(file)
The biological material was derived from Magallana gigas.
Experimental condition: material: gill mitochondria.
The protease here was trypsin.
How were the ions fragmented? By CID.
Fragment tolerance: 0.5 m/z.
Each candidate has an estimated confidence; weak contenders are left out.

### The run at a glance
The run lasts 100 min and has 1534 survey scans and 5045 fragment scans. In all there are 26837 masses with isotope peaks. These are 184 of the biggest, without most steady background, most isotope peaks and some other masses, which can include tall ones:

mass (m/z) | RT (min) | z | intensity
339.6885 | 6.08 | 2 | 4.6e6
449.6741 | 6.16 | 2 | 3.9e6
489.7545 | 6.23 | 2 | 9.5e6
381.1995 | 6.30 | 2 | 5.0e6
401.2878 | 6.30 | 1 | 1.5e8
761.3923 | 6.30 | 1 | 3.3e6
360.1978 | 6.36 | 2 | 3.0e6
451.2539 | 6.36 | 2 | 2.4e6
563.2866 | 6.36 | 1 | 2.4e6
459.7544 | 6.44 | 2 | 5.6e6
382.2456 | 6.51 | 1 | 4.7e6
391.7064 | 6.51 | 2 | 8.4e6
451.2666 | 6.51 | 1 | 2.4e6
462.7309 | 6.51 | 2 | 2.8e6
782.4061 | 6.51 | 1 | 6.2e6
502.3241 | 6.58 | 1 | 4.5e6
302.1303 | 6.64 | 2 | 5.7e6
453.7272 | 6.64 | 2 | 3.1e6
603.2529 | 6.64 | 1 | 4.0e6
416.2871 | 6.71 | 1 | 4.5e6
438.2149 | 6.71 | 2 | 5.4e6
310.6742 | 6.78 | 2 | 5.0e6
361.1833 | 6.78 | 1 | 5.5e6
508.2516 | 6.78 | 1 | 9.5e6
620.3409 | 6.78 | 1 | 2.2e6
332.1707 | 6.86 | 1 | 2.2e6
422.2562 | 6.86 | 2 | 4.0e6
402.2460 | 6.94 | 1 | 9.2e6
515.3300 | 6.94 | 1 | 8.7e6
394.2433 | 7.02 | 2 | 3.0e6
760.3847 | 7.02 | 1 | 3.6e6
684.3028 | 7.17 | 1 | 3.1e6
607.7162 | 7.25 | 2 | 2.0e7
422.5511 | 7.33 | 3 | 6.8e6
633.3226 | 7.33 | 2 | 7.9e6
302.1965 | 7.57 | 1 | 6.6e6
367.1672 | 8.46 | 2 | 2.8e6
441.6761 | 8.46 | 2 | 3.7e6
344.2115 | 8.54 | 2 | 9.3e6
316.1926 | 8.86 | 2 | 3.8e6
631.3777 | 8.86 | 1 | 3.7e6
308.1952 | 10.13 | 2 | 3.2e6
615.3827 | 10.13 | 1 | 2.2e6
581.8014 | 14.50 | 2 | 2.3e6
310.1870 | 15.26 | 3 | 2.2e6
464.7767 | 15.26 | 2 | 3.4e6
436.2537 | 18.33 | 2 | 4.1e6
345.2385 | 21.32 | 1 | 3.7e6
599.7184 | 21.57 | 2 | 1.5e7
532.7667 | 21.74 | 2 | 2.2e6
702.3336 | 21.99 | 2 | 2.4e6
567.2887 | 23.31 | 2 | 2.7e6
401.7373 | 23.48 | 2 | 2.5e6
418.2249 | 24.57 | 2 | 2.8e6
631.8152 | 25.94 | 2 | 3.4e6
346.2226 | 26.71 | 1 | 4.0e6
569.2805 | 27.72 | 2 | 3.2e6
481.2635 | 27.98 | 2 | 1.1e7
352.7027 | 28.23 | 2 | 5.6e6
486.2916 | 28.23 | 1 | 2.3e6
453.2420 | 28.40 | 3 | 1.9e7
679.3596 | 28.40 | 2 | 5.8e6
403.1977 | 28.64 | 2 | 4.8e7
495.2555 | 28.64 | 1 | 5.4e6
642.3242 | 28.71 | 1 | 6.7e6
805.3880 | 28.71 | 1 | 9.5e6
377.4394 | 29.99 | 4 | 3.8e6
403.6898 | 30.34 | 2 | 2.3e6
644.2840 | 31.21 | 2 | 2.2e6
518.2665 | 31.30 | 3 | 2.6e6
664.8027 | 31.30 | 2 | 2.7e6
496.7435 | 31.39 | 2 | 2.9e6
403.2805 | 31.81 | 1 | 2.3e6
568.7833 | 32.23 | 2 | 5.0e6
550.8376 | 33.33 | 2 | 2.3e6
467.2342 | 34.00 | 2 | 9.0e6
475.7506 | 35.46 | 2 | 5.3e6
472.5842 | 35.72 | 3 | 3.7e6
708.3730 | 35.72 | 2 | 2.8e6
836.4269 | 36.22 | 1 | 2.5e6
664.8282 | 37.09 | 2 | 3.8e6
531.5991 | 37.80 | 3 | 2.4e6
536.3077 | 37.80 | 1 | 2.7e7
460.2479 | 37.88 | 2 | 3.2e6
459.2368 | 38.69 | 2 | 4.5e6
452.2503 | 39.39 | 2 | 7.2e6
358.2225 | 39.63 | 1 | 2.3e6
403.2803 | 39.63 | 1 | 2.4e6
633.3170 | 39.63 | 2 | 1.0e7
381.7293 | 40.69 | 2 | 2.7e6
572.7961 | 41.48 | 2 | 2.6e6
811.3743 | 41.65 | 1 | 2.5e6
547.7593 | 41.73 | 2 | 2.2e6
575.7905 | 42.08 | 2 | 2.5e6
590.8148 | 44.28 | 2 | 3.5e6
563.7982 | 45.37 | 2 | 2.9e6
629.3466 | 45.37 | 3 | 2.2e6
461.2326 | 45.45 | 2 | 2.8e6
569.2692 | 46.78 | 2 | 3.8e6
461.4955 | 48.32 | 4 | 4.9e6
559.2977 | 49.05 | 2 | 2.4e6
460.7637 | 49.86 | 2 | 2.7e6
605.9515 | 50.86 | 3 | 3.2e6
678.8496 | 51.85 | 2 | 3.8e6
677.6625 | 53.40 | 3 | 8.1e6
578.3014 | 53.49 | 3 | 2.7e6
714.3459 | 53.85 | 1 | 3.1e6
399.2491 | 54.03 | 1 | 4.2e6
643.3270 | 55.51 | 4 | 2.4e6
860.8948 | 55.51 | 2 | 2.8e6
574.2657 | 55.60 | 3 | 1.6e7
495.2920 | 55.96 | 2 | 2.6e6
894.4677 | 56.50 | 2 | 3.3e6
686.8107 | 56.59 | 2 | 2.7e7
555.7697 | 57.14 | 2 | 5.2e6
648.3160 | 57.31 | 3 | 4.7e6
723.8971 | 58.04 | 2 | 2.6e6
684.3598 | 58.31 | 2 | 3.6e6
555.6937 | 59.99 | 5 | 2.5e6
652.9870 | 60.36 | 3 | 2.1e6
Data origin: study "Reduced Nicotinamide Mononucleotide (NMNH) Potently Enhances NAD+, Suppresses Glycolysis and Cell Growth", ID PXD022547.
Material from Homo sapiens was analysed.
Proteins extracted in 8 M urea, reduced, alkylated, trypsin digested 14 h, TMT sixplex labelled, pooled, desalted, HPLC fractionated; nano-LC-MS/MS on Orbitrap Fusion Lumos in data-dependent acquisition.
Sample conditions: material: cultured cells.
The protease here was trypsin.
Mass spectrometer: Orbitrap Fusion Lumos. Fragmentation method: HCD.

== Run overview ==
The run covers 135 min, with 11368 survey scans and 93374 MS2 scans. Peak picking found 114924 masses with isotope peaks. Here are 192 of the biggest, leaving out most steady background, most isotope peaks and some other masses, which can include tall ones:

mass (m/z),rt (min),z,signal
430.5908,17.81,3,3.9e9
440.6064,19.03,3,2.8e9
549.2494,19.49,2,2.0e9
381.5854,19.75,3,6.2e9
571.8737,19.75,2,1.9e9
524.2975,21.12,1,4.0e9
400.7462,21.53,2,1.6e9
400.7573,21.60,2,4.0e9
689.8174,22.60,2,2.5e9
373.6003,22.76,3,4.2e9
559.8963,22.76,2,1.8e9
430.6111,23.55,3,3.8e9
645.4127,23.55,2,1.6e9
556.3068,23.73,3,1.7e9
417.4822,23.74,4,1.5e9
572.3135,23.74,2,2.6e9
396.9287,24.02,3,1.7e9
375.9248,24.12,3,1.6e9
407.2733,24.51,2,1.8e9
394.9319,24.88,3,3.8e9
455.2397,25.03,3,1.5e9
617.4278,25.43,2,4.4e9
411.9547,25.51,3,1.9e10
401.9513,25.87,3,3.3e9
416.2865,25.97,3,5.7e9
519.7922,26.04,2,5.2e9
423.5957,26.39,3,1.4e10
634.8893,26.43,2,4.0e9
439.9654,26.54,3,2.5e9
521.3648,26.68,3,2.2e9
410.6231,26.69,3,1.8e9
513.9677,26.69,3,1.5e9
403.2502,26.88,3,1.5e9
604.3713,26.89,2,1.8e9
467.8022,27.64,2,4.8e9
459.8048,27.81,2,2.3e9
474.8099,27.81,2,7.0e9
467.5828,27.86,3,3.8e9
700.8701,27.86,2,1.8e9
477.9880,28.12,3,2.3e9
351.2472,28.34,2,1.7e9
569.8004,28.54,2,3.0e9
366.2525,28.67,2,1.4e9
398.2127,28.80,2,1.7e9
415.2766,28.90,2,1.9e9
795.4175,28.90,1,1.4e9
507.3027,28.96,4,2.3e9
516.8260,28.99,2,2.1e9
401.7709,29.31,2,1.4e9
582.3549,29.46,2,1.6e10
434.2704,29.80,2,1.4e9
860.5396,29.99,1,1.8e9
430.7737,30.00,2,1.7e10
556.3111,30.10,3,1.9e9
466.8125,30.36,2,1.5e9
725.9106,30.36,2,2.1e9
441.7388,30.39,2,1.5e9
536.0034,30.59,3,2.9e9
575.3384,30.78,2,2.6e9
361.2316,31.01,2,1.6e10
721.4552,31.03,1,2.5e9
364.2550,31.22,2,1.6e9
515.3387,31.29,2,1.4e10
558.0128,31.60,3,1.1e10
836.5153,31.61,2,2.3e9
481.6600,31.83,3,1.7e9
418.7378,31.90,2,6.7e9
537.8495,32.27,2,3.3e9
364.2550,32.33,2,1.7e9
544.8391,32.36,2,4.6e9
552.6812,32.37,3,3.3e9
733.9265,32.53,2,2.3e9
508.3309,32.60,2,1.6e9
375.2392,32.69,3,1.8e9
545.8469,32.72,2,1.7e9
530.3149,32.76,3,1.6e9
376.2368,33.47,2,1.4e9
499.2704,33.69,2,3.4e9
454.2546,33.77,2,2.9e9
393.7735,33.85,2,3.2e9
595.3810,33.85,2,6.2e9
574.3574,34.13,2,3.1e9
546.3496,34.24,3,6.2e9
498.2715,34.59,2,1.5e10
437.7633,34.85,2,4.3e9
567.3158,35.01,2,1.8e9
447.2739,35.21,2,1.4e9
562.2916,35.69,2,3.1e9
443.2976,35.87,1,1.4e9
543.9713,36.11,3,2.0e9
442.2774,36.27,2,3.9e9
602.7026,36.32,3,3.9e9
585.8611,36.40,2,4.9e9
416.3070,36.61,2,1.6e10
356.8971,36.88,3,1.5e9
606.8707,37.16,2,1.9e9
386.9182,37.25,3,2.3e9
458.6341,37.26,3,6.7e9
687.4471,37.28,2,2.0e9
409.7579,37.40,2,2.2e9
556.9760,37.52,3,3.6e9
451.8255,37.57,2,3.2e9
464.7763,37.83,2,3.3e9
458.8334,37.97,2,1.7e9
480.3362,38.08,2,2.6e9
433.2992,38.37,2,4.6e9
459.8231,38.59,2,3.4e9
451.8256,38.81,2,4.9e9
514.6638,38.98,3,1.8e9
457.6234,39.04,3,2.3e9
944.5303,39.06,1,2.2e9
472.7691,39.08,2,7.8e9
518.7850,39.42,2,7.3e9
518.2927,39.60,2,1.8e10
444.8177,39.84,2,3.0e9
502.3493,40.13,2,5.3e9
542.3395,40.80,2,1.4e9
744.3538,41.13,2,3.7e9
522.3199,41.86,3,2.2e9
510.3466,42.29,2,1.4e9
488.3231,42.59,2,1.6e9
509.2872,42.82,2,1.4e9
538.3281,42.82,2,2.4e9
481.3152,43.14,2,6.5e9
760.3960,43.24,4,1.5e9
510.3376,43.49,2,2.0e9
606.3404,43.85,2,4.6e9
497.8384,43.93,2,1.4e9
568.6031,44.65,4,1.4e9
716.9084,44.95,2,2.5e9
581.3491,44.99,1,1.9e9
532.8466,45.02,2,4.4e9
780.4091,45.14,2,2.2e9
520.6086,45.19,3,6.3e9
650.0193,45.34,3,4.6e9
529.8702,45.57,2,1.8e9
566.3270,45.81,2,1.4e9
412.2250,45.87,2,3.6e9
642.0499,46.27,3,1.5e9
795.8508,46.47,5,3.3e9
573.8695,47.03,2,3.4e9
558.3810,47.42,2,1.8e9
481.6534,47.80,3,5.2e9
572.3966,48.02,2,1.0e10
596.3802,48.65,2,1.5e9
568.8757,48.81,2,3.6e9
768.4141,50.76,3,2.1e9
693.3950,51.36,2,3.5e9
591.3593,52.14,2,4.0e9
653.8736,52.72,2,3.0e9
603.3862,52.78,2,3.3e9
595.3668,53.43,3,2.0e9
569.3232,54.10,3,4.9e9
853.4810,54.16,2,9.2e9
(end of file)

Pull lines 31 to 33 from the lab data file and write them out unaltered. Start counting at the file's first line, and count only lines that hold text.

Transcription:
310.6742 | 6.78 | 2 | 5.0e6
361.1833 | 6.78 | 1 | 5.5e6
508.2516 | 6.78 | 1 | 9.5e6